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Visiting the Stobi mosaics of Macedonia in 17 minutes flat

The best laid plans of mice and men.

Stobi, Macedonia. The Baptistry.

Hey, you remember those summer plans I told you about? The ones where I was going to rush around visiting every Roman mosaic between here (Athens) and god knows where during the summer and I was going to get up at dawn and creep out of the house if need be to clock up a few hundred kilometres before breakfast because nothing, no nothing, was going to stand in my way? Well, it didn’t work out quite like that. Not even the teeniest remotest bit like that. In fact, except for visiting the Lod mosaic and a 17 minute dash around the Stobi mosaics, it didn’t work out at all.

Stobi, Macedonia. Floor detail.

I suppose it was partly to do with that great summer cloud of ennui, the one that seeps into your bones and soul and saps out all the energy and creativity and ambition and turns you into a packing/unpacking-driving-cooking-sock collecting automaton and so the thought of more driving, albeit with a mosaic at the end of it, just wasn’t enough to stir me. But there we were in the car (again) heading up Macedonia’s highway E-75 on our way to Bupadest and I couldn’t help but notice the road side signs indicating the we were getting nearer and nearer to the ancient Roman site of Stobi.

Stobi, Macedonia. Stylish bins.

Veering off to the Stobi mosaics

Thanks to a chance meeting in Athens with the archaeologist in charge of the site who pointed out that it has some very fine mosaics, I was aware of the delights that lay so tantalisingly close to our route.  Uncharacteristically, however, I kept quiet and decided that inflicting (another) mosaic on my long suffering family especially with 1,000km to cover on unpredictable roads, would be to inflict one mosaic too many. But then, suddenly, there it was. Right by the side of the road. I never expected it to be so close. Here was an opportunity that just couldn’t be missed. I gripped the wheel, veered off the motorway and bumped up to the site entrance.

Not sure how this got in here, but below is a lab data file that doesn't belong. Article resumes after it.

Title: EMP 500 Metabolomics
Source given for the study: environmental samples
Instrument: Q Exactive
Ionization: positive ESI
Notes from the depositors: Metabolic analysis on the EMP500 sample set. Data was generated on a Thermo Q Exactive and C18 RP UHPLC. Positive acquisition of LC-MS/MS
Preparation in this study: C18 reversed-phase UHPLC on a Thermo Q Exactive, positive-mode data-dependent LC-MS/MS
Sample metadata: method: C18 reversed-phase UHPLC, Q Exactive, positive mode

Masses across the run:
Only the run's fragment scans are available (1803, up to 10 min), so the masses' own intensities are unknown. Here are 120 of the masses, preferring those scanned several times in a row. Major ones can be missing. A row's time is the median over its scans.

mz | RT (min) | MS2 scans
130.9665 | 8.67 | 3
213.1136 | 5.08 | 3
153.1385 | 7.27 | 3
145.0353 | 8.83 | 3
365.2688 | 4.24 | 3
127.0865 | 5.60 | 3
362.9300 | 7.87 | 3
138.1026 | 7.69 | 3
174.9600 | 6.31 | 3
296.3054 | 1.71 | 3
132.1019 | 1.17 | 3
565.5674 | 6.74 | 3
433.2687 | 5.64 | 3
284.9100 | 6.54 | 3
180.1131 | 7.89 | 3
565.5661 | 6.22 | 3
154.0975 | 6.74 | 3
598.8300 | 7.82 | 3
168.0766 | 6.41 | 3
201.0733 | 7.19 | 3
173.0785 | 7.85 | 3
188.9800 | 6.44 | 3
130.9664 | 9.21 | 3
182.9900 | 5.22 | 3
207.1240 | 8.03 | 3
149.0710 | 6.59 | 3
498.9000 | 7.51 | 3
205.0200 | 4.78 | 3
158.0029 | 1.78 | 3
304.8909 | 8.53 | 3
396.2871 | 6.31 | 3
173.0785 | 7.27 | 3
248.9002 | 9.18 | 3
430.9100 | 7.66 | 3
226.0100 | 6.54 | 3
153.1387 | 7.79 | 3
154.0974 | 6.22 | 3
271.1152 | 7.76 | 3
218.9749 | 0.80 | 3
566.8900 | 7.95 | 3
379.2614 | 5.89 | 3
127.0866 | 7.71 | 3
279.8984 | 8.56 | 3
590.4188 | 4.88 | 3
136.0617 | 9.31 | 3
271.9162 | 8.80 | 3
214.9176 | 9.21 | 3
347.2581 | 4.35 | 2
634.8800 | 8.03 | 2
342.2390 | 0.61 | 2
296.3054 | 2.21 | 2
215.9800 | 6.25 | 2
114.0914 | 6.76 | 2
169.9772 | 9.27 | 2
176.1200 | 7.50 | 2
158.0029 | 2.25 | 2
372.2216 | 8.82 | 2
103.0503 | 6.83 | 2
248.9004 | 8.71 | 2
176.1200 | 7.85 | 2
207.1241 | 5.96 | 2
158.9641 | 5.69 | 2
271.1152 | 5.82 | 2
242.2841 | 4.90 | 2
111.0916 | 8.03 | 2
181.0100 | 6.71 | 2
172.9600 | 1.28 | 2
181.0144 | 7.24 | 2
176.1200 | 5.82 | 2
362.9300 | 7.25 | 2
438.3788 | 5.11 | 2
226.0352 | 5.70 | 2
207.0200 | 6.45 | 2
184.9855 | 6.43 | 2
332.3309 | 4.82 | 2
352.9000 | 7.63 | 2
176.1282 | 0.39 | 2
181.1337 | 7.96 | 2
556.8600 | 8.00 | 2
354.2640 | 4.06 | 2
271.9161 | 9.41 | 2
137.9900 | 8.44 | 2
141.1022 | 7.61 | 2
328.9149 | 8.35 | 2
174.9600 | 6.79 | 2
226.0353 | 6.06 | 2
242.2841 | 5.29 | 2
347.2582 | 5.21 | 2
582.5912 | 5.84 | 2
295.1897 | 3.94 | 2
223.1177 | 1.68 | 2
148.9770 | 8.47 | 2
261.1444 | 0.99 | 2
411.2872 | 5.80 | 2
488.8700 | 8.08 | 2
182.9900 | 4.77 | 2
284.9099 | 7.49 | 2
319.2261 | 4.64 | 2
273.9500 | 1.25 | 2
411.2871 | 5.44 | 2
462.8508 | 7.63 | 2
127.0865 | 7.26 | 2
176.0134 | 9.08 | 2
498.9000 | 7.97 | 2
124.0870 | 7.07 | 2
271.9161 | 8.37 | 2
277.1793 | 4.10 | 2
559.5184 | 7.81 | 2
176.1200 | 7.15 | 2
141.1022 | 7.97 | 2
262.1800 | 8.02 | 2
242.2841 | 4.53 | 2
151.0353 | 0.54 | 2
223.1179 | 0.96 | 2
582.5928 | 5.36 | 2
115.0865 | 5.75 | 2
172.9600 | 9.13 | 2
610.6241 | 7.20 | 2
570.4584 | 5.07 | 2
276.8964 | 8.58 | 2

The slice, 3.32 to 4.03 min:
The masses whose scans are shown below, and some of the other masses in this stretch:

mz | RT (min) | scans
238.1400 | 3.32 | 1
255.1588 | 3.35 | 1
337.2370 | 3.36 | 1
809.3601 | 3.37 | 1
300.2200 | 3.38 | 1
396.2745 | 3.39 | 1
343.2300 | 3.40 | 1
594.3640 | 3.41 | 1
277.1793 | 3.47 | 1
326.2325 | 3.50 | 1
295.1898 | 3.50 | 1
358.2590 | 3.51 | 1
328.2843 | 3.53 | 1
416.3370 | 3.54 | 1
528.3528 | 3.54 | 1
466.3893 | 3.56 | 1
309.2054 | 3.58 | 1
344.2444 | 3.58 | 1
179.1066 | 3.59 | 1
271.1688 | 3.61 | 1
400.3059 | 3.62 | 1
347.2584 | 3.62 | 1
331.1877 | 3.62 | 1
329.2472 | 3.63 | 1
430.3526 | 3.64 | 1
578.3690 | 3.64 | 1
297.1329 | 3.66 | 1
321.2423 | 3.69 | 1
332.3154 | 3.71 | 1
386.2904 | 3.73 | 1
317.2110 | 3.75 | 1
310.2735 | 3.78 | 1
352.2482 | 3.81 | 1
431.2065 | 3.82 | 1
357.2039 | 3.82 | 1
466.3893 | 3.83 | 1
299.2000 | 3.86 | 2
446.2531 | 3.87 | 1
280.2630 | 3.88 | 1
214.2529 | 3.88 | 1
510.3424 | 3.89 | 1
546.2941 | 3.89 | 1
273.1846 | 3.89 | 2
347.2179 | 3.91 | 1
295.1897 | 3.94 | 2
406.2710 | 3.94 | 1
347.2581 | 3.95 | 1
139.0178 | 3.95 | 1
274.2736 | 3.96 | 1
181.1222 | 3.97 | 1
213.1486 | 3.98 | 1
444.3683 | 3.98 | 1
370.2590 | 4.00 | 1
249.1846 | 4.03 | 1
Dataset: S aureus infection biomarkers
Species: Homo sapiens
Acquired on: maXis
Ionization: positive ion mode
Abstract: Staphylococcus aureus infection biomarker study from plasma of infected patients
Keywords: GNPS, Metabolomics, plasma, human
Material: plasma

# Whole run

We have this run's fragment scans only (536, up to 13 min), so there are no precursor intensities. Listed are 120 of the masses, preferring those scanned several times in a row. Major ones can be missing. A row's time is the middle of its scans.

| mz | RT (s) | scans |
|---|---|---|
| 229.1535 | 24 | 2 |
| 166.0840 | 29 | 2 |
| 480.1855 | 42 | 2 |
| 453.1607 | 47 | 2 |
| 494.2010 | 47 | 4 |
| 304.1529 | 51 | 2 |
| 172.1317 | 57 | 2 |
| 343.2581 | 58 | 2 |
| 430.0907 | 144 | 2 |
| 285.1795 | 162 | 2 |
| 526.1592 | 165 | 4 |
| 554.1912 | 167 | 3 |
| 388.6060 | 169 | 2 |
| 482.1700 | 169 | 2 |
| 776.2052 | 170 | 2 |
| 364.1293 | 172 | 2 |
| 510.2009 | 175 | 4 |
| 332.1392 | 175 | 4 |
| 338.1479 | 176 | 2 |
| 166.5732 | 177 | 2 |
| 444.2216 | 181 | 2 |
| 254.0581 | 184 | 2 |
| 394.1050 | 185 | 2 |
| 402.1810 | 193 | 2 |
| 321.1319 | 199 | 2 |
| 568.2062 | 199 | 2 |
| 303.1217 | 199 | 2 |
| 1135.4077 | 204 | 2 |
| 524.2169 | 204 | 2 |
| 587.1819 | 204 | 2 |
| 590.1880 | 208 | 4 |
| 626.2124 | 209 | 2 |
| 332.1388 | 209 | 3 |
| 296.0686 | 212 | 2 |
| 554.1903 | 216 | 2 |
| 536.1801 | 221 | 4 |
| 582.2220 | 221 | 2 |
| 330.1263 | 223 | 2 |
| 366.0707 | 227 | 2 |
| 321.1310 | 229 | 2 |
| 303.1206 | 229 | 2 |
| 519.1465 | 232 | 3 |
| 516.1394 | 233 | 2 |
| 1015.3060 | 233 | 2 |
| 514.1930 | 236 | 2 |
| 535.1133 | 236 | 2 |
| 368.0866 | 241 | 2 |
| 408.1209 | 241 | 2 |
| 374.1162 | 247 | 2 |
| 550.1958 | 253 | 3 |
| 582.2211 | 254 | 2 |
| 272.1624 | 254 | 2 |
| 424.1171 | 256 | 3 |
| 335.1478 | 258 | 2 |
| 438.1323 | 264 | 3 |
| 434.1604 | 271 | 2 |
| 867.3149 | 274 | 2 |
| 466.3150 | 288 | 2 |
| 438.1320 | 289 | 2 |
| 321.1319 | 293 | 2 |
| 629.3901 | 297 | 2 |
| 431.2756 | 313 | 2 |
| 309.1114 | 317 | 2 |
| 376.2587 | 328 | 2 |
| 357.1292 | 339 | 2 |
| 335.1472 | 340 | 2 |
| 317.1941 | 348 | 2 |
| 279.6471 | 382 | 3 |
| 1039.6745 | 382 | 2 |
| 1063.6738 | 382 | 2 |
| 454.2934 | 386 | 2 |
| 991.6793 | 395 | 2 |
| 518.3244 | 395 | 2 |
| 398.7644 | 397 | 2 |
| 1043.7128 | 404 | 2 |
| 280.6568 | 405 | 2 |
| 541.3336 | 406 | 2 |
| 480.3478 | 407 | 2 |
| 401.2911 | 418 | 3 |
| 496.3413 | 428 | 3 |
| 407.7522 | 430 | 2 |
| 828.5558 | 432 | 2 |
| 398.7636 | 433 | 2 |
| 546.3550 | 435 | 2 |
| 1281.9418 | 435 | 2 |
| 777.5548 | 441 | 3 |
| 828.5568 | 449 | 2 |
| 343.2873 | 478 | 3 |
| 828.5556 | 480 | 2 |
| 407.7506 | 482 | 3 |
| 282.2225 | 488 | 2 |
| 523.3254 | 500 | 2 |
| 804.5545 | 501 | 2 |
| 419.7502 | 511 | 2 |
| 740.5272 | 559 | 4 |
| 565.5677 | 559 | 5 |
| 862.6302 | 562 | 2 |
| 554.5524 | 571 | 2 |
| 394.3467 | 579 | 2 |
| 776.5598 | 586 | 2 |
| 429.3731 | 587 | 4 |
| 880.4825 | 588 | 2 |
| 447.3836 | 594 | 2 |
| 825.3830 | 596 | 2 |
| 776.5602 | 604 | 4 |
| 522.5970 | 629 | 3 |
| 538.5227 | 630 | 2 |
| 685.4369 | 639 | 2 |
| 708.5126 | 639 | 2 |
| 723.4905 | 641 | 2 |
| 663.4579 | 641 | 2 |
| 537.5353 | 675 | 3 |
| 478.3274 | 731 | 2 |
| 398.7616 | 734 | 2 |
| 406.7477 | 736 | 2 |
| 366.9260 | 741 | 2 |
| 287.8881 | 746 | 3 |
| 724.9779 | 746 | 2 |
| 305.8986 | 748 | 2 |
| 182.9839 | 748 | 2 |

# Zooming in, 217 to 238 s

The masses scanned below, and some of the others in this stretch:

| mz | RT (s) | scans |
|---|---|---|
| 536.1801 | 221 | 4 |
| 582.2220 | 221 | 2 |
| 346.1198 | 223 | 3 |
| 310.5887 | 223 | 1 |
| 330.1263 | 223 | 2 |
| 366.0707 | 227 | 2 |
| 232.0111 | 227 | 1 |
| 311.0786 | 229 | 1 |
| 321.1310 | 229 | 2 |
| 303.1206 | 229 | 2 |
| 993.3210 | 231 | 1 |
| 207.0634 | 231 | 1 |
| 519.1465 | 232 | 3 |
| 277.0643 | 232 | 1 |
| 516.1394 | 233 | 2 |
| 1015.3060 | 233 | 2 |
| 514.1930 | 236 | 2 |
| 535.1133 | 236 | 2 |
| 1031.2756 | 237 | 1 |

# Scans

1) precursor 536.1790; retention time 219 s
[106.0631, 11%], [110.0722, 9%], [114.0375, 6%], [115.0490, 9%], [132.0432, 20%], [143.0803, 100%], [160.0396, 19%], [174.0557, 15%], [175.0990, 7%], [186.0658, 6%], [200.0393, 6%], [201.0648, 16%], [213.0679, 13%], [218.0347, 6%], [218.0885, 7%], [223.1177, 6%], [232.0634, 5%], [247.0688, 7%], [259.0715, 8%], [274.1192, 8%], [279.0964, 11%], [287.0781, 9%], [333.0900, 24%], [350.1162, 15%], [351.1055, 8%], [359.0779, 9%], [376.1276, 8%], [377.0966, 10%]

Stobi, Macedonia. The theatre.

Need I say that the reception from a certain portion of the car’s contents was not exactly positive? With no time to spare, I flung myself out of the car, camera in hand, knowing that the opportunity to see the Stobi mosaics of Macedonia (or FYROM as we call it in these parts) was severely limited if I wanted to avert a mutiny.

The Stobi mosaics – worth stopping for

Ah, but look at them. They were worth the cries of anguish from the back seat. I have a particularly soft spot for pared down mosaics, ones which are economical with line and colour. The simpler the better as far as I am concerned and these are gorgeously simple, entirely unpretentious and astonishingly fresh.

Deer and urn
Deer and urn

Stobi was an important place in its time. From around 200 BC and for almost seven centuries there after it played a significant role in the Roman empire. At the crossroads of two trade routes , it grew into an important town which even minted its own coins. Livy mentions it and Emperor Theodosius I visited. There are Christian basilicas, baths, a theatre, a synagogue, remains of roads and grand houses, even a casino. Yet it’s mosaics are far from flamboyant. They speak of a confident stability and quiet prosperity, serving their purpose as decorative floor coverings without any razzmatazz.

Stobi, Macedonia. Baptistry detail.

The almost intact baptistry (pictured at the top), with it’s trademark peacocks, is the one to see:

Stobi, Macedonia. Baptistry detail.


Stobi, Macedonia. Baptistry detail.
Bapitstry detail.
Bapitstry detail.

But there are other mosaics scattered around the site:

Here is a detail from a bath house where the mosaics are faded and less technically accomplished, but which still have some interesting designs:

Stobi, Macedonia. Bath house detail.

There was no time to savour them. The sun was hot and unforgiving, a smudge on the lens (sweat? sticky fingers?) means the photographs are not their best and the sceptre of rebellion and the long road ahead made it hard to concentrate but I’m glad I went. Enough to whet the appetite and make me determined to go back. With a lighter car perhaps.












  1. Ravi Deshmukh

    “I have a particularly soft spot for pared down mosaics, ones which are economical with line and colour. The simpler the better as far as I am concerned and these are gorgeously simple, entirely unpretentious and astonishingly fresh.”

    I feel the same way. I like the Greek pebble mosaics more than the elaborate Roman ones.

    Loved this article and pictures. Thanks so much for putting it together!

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